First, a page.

Q: How do you attract the attention of a company and the disdain of their CR head in one day?
A: Launch yet another ‘apples and oranges’ sustainability ranking top loaded with profitable pharma companies and banks.
(Remember? Those nice clean ethical banks whom many of the ‘socially responsible’ investment funds put your money in prior to 2008 as they fit the negative screens and only funded coal power, rather than delivered it.)
It’s an American (and to a lesser extent Canadian) obsession: List after list of nonsense corporate sustainability rankings comparing companies in different industries with differing liabilities and opportunities, against each other.
The motive: Publicity for the ‘publisher’, and cash for the ‘ranking’ company that does the so-called research. It’s all very cynical, and unhelpful.
As a company, you have to pay to find out why you are somewhere in the list, usually. And how you ‘performed’, according to a bunch of underpaid young analysts trying to measure the impossible from an office somewhere.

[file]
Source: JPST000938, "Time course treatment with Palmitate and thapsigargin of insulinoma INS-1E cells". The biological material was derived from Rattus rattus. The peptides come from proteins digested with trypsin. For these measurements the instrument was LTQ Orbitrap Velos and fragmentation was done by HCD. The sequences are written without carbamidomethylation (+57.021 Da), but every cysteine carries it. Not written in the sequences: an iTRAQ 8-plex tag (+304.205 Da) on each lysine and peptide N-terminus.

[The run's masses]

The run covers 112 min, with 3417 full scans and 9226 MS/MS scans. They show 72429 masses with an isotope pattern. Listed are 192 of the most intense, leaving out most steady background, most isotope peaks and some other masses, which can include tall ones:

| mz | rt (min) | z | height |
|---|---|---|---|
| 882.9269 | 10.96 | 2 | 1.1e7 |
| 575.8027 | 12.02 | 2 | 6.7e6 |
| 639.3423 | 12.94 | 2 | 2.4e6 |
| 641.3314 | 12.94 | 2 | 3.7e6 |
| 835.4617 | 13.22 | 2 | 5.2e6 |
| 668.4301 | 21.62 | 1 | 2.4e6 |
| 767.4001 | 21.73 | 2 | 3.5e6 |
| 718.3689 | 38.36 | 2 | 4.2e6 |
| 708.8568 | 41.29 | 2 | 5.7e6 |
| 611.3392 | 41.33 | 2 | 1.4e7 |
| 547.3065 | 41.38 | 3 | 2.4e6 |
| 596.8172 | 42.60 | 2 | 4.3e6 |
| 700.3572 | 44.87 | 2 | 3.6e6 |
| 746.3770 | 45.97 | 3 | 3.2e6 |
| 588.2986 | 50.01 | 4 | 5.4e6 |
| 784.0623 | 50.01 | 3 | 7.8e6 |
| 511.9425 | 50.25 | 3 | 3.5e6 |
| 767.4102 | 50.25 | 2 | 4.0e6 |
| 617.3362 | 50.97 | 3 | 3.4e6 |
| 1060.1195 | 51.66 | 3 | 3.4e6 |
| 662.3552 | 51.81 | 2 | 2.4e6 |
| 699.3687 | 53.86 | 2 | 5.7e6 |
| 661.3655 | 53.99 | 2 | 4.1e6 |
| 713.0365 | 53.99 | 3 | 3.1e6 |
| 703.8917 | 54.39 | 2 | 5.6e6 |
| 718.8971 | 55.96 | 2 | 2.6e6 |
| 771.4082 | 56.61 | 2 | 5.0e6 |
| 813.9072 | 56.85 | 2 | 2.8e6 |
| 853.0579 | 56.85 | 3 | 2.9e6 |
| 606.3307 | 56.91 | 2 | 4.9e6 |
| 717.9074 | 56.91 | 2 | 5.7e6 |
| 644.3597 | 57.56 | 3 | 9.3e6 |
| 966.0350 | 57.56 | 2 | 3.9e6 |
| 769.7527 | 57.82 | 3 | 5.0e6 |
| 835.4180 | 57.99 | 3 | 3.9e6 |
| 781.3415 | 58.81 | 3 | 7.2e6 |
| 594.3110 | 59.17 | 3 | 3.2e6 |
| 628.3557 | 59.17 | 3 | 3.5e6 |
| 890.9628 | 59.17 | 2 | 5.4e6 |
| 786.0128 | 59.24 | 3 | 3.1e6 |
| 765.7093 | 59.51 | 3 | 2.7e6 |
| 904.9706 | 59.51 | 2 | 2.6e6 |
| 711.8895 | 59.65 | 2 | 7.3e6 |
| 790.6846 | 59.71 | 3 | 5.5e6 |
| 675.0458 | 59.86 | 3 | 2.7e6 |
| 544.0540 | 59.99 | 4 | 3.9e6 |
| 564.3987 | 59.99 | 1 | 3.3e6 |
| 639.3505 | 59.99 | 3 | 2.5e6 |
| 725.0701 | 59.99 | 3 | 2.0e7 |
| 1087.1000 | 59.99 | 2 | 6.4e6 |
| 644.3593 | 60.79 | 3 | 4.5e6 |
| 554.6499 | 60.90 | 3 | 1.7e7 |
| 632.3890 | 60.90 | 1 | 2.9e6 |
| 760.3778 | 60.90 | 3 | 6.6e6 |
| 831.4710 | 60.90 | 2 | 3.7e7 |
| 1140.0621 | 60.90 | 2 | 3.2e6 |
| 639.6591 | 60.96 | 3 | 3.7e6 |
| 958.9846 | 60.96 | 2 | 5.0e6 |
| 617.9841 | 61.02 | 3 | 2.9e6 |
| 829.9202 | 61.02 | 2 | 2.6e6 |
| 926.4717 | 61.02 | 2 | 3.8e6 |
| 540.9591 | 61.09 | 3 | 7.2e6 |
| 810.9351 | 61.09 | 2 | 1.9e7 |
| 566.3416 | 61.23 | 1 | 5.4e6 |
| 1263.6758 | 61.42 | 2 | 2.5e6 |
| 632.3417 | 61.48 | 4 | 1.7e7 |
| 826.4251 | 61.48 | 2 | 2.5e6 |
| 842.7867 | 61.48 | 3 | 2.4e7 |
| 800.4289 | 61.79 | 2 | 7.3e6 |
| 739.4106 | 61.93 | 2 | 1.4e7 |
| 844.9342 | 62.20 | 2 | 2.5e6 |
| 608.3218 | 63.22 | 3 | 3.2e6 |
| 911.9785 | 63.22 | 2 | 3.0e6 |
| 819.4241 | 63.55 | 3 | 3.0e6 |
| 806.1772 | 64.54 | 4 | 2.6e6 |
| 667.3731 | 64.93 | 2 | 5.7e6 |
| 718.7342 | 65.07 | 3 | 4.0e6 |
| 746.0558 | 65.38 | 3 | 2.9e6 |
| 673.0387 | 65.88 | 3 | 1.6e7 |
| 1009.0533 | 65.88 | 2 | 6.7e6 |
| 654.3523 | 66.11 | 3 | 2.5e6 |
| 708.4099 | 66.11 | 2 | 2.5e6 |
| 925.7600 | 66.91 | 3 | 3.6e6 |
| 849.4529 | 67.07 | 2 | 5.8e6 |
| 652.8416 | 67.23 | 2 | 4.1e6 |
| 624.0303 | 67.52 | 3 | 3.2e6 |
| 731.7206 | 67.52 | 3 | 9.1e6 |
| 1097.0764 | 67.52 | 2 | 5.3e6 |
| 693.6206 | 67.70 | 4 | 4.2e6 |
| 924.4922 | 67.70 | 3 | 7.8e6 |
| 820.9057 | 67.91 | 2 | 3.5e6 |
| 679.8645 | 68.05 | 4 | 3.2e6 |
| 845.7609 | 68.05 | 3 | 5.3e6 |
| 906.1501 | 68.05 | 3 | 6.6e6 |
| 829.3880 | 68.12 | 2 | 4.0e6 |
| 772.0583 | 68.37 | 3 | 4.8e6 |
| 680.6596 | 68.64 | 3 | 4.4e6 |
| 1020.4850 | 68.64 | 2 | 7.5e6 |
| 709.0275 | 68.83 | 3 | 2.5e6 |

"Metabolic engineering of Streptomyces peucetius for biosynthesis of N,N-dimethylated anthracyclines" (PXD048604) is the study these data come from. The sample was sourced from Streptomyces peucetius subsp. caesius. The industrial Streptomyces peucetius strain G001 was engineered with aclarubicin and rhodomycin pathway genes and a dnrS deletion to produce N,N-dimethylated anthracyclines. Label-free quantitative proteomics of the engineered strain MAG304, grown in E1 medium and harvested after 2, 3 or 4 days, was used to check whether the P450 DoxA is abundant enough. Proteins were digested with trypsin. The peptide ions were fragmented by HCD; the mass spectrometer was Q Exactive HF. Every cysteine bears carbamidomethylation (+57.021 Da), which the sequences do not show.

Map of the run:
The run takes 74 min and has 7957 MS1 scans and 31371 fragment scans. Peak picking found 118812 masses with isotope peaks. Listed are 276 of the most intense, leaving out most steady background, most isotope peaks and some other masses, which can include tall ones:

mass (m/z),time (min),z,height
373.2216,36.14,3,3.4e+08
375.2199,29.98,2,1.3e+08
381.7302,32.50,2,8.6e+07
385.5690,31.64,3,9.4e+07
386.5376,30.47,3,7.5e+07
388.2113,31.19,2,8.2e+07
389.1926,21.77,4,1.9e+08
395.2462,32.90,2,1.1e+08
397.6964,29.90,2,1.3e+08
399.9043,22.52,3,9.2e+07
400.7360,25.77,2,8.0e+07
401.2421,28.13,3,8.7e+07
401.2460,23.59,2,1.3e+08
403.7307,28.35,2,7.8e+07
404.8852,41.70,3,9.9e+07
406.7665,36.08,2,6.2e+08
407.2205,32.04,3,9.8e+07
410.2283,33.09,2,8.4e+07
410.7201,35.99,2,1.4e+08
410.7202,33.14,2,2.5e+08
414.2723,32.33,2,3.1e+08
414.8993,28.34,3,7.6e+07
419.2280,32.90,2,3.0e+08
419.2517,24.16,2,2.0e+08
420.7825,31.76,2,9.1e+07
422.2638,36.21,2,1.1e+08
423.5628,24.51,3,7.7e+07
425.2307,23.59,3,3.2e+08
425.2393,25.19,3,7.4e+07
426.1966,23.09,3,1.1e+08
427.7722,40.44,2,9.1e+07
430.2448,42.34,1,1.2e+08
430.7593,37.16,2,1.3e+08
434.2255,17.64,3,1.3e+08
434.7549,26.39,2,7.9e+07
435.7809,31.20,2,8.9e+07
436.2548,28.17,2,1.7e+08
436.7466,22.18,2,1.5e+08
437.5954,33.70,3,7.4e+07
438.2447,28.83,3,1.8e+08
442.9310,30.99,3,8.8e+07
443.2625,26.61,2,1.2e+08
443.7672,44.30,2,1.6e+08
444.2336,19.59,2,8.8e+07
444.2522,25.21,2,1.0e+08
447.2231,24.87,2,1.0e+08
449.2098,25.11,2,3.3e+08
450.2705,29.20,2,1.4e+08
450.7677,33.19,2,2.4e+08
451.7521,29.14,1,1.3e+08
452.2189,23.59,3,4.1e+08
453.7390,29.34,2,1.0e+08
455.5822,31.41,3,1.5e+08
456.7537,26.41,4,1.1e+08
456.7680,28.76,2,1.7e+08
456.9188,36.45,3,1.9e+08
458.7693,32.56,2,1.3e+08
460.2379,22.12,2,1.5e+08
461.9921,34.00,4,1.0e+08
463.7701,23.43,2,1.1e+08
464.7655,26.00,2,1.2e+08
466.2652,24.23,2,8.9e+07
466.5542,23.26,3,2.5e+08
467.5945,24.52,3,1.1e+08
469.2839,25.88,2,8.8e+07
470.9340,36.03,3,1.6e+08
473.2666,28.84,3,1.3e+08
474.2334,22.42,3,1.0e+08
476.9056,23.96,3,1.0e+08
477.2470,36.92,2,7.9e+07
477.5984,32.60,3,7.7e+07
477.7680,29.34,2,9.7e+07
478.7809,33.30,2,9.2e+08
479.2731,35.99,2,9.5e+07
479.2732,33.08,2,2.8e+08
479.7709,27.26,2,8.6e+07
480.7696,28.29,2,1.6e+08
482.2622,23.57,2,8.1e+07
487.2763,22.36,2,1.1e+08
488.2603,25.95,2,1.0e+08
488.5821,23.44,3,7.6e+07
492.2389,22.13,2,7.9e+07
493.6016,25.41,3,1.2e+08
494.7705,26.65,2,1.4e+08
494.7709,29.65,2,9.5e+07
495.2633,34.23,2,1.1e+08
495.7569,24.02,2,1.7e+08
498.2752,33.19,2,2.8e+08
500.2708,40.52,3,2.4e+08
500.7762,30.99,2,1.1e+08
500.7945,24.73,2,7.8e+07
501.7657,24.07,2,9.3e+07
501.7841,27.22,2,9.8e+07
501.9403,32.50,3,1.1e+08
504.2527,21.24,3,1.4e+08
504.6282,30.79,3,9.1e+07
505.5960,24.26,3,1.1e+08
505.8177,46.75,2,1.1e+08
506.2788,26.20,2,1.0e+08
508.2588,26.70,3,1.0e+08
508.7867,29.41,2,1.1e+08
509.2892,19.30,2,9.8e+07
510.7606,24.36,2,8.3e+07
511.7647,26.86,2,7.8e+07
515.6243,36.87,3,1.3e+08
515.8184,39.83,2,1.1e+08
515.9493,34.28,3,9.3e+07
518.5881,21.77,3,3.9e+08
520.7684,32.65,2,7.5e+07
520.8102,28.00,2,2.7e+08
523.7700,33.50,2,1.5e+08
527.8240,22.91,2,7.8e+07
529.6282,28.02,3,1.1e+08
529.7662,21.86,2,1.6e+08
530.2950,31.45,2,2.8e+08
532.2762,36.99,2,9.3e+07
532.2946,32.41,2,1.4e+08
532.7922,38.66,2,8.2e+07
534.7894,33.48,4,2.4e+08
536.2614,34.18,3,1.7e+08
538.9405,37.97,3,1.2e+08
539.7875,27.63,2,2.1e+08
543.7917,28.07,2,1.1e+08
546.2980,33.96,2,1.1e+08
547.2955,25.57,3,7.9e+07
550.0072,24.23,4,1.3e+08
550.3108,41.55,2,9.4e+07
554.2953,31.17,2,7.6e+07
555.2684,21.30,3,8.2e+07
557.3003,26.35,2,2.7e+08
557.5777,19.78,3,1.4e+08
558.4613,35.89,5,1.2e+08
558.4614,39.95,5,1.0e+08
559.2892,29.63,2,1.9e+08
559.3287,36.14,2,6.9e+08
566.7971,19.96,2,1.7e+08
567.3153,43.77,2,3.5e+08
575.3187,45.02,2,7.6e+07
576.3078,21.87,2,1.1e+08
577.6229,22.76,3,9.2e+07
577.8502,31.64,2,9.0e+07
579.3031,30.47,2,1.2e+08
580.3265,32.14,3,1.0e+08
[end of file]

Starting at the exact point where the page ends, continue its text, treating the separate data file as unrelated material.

This absurd list, from the ‘social media’ (?) site Just Means, is the latest in a long line of these.
Other very silly ones include this one, from the ‘magazine’, that changes it’s name every couple of years, for some reason.
The best known is the Dow Jones Sustainability Indexes. At least they focus, in part, on sector by sector comparisons.
Even that is difficult to support, given how all companies in the same sector are, geographically, product-wise and risk-wise, so totally different.
We’ve got get beyond this populist nonsense, and towards issue specific indexes, like this one, or better still, just compare a company with how it’s performed against, shock, horror, itself, over a five year period.
I’ll climb down from my soap box now. But you see why I stand on it sometimes.
One respected head of CR responded aptly on Twitter when I asked the question: “Do you pay too much attention to sustainability ‘rankings’ and ‘indexes’?”
“No”, he said. “I just ignore them all and focus on getting a real job done”.